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Demographic trends encourage cooperation

While local Republicans may justifiably enjoy recent victories, the winds of change are in the air, even in solidly red Indiana. A wake-up call has been scheduled for the near future, but it appears that many politicians are planning to hit the snooze button.

The unexpected defeats of Richard Mourdock and Tony Bennett are being rationalized while demographic shifts are slowly building across the country and closer to home. We are undeniably becoming a more diverse nation and state.

It is not partisan to observe that 93 percent of blacks, 90 percent of gays, 73 percent of Asians, 71 percent of Hispanics, 60 percent of those age 18-29 and 55 percent of women voted for President Obama. Even 50 percent of Catholics and 69 percent of Jews went for Obama.

The policies of the modern Republican Party are turning off large swaths of the electorate, and the big tent is shrinking. The Democratic Party is far from perfect, but many of us cannot relate to the Republican Party in its current incarnation.

Is it too much to ask that politicians from both parties observe these reality-based trends and concentrate on the economic issues that unite us rather than divide us along social, ethnic and religious lines?


Voters reject GOP’s moralizing

After listening to and reading political columnists speculate about the Republican Party’s disappointing performance in the national election, I feel compelled to share my opinion.

While the Republican Party touts fiscal conservatism and “laissez faire” economics as key parts of its platform, the party’s reluctance to adopt social tolerance has made it unelectable at the national level.

On the same day voters rejected a moderate Republican for president, marijuana legalization (in swing state Colorado) and same-sex marriage referendums succeeded. In Indiana, the GOP’s senatorial candidate self-destructed and led to a Libertarian candidate winning almost 150,000 votes (Democrat Joe Donnelly won with 49.9 percent.)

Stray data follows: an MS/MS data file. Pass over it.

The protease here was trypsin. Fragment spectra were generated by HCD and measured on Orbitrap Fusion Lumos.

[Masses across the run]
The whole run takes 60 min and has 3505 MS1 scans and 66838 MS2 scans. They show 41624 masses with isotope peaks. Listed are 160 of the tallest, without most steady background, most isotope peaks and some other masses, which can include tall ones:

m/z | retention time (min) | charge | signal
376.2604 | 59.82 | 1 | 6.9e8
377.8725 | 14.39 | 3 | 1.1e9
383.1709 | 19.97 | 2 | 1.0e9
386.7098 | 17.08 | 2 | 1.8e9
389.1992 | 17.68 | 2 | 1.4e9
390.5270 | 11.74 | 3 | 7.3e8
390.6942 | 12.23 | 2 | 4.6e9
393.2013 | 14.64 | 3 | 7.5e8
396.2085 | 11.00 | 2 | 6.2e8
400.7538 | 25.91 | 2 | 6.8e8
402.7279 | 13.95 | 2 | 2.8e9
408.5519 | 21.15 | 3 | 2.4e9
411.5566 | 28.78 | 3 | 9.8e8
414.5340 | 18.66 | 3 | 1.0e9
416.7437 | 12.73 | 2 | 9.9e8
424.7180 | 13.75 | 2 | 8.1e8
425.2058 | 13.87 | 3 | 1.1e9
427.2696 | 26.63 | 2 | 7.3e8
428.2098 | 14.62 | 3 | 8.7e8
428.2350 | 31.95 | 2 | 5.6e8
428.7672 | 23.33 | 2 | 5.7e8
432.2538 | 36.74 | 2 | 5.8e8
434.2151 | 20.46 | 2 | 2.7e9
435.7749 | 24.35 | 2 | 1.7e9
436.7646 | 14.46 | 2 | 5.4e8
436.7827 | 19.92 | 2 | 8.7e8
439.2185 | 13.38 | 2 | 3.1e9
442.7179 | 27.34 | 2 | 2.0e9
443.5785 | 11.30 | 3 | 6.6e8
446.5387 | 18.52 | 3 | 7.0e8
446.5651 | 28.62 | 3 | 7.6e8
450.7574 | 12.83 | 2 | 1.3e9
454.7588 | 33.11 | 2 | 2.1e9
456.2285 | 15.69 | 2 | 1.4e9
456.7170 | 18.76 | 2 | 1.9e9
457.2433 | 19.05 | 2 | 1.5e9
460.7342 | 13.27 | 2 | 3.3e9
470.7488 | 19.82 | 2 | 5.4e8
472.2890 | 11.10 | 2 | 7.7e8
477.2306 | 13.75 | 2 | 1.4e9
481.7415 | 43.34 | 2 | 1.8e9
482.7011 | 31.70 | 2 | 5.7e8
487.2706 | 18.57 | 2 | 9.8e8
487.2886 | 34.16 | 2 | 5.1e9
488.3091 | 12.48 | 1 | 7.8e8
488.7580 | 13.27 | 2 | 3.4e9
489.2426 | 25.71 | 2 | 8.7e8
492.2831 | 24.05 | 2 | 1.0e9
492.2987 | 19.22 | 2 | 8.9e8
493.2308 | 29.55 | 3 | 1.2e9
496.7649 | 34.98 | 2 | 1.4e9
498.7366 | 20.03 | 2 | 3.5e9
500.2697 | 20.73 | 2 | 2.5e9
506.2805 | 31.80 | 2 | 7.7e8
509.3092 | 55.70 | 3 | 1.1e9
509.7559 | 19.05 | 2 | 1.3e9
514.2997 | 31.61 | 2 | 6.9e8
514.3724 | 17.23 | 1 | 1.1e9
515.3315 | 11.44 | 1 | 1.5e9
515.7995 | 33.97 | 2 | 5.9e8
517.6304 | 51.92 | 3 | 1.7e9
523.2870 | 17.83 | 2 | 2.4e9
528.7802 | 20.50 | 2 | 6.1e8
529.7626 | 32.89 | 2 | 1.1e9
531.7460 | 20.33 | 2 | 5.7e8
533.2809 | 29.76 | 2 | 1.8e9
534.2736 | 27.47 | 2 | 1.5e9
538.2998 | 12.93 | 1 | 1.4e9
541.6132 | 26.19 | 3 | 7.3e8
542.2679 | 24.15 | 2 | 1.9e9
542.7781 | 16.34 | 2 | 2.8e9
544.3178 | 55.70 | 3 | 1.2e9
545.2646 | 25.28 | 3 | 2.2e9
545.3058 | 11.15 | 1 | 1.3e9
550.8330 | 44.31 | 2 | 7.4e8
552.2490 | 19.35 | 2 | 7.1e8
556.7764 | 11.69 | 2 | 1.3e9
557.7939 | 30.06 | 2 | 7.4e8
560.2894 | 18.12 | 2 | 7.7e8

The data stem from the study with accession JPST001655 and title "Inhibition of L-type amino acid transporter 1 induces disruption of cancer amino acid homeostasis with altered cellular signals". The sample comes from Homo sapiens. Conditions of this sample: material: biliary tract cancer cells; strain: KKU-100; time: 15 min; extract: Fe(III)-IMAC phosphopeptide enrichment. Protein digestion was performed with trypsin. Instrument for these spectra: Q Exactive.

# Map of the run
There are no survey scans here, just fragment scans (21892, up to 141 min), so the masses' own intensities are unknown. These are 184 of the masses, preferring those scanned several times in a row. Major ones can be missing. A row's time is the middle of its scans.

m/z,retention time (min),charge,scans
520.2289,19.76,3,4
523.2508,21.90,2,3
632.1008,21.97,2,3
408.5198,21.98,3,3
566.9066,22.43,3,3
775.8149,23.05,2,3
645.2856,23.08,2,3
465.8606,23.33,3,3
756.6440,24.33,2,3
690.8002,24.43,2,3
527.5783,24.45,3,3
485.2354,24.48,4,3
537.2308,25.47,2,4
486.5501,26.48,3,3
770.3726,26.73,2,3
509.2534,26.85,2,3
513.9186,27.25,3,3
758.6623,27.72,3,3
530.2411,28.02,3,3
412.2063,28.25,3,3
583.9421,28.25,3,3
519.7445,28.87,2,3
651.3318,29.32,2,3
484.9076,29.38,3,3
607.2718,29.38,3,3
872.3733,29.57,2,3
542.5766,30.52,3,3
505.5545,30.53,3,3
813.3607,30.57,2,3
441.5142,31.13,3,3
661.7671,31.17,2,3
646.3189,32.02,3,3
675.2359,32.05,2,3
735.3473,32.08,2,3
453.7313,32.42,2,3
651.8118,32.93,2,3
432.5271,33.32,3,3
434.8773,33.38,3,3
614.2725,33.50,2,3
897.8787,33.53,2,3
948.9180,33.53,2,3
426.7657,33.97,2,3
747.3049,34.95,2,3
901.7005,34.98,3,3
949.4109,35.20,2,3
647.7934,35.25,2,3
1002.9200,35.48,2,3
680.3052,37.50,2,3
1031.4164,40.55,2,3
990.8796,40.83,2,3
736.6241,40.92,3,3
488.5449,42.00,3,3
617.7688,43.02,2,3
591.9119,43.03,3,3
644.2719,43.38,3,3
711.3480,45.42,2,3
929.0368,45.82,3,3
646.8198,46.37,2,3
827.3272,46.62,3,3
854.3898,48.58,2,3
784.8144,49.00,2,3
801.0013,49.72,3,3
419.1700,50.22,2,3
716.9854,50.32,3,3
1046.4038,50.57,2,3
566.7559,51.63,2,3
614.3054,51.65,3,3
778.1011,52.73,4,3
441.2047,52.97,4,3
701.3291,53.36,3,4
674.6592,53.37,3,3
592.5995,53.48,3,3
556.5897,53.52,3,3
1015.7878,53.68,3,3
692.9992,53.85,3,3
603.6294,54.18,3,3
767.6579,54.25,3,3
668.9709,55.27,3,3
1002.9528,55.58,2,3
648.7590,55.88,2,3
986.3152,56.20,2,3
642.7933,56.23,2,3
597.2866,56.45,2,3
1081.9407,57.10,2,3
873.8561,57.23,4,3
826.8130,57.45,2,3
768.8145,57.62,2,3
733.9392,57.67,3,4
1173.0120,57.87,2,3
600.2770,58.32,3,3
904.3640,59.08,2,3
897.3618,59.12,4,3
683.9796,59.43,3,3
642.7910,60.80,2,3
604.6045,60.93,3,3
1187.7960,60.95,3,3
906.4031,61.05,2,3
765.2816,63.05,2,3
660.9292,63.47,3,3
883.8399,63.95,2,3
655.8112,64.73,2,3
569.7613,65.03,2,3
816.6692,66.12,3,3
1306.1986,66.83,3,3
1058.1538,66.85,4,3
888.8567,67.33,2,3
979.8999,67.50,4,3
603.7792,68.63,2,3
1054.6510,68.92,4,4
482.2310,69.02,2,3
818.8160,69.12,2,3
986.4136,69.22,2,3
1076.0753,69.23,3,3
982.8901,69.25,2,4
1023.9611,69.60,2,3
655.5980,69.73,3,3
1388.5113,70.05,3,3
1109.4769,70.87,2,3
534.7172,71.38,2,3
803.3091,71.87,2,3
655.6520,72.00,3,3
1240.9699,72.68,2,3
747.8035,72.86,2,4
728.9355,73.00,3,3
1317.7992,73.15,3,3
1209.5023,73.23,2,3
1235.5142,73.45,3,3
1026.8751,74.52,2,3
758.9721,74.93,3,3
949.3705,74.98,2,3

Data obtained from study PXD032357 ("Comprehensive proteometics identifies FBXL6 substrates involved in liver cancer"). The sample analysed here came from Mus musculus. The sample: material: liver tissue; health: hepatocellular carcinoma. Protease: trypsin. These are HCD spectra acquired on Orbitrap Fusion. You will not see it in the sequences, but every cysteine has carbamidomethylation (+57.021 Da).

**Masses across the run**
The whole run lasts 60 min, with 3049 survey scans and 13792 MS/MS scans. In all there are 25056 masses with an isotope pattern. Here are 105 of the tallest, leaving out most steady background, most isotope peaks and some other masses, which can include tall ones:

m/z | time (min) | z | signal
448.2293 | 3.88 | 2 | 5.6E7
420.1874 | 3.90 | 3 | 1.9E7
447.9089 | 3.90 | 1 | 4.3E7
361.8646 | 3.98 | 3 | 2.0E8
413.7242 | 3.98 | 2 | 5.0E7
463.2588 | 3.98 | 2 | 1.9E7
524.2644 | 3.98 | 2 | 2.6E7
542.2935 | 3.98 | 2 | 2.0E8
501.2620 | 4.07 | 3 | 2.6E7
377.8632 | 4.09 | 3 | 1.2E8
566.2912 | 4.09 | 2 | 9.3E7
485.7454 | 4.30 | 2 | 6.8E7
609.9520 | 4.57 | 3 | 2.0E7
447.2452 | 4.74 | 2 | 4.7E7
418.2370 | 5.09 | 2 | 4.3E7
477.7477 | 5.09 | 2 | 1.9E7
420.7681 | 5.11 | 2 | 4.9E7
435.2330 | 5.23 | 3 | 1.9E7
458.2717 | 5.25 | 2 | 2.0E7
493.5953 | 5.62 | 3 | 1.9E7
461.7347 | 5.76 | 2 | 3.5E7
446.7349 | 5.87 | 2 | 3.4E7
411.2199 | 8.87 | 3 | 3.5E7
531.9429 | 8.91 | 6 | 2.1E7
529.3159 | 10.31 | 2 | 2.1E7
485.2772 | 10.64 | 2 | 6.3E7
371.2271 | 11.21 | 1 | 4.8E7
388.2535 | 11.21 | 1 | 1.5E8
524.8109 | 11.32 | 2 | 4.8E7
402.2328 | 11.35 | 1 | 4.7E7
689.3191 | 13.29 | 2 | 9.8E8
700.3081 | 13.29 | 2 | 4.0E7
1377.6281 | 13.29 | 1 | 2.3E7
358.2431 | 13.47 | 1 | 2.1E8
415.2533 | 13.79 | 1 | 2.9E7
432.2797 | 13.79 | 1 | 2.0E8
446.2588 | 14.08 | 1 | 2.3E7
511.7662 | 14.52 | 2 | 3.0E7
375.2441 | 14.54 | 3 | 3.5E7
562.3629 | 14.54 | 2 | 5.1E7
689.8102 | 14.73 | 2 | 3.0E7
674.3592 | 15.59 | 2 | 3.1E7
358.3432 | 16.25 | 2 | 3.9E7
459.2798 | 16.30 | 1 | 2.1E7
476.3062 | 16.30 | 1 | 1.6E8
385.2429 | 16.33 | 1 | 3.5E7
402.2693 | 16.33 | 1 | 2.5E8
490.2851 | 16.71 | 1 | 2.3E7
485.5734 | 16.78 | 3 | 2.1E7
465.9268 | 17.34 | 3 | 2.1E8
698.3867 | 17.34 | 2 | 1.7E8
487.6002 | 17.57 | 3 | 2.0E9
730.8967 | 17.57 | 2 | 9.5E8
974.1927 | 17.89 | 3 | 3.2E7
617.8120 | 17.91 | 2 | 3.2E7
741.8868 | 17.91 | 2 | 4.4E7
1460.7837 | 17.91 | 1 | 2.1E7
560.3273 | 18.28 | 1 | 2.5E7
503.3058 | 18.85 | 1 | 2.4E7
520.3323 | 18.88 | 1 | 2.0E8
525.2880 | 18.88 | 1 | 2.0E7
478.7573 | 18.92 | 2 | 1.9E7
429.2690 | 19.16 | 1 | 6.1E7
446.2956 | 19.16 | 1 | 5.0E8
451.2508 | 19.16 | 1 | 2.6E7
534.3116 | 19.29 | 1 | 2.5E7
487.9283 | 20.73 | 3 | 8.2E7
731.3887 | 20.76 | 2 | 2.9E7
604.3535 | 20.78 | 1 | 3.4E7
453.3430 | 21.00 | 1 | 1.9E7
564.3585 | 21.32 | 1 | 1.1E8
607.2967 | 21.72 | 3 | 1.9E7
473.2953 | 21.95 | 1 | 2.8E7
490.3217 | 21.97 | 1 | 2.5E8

What does this tell us? That today’s voters are numb to the social rhetoric that has defined Republican candidates since the 1980s. Put simply, as voters support a smaller government role in the economy, they also want freedom from a government that promotes a preordained set of moral values.


State’s deer hunt not a money-generator

In response to Don and Susie Sexton’s state park deer-reduction protest letter (Nov. 12) I have to say: Quit fanning the liberal flame of “profit-motivated” activities.

First, the state does not charge for these hunts; they are free. Second, the state allows each hunter to harvest three deer, not the “mass slaughter” they reference. Third, these deer do not count against any bag limit, so I can harvest eight more in LaGrange County but those eight cost me a license fee for each. I do this to fill my freezer. With the constant rising price of beef at the grocery store due to liberal policies, I do what I can to save money to pay for my ever-rising health care premiums.

These are not canned hunts nor do they generate one penny of profit for the state. The profit takers are the evil oil companies that supply the gas I burn to get there, the meat processors I pay to butcher and package my meat, the ammunition manufacturers I pay to buy their ammo, the hunting gear manufacturers I buy gear from to hunt. Hunting is a money generating sport in many ways but not for the state.

Hope to see you at the park.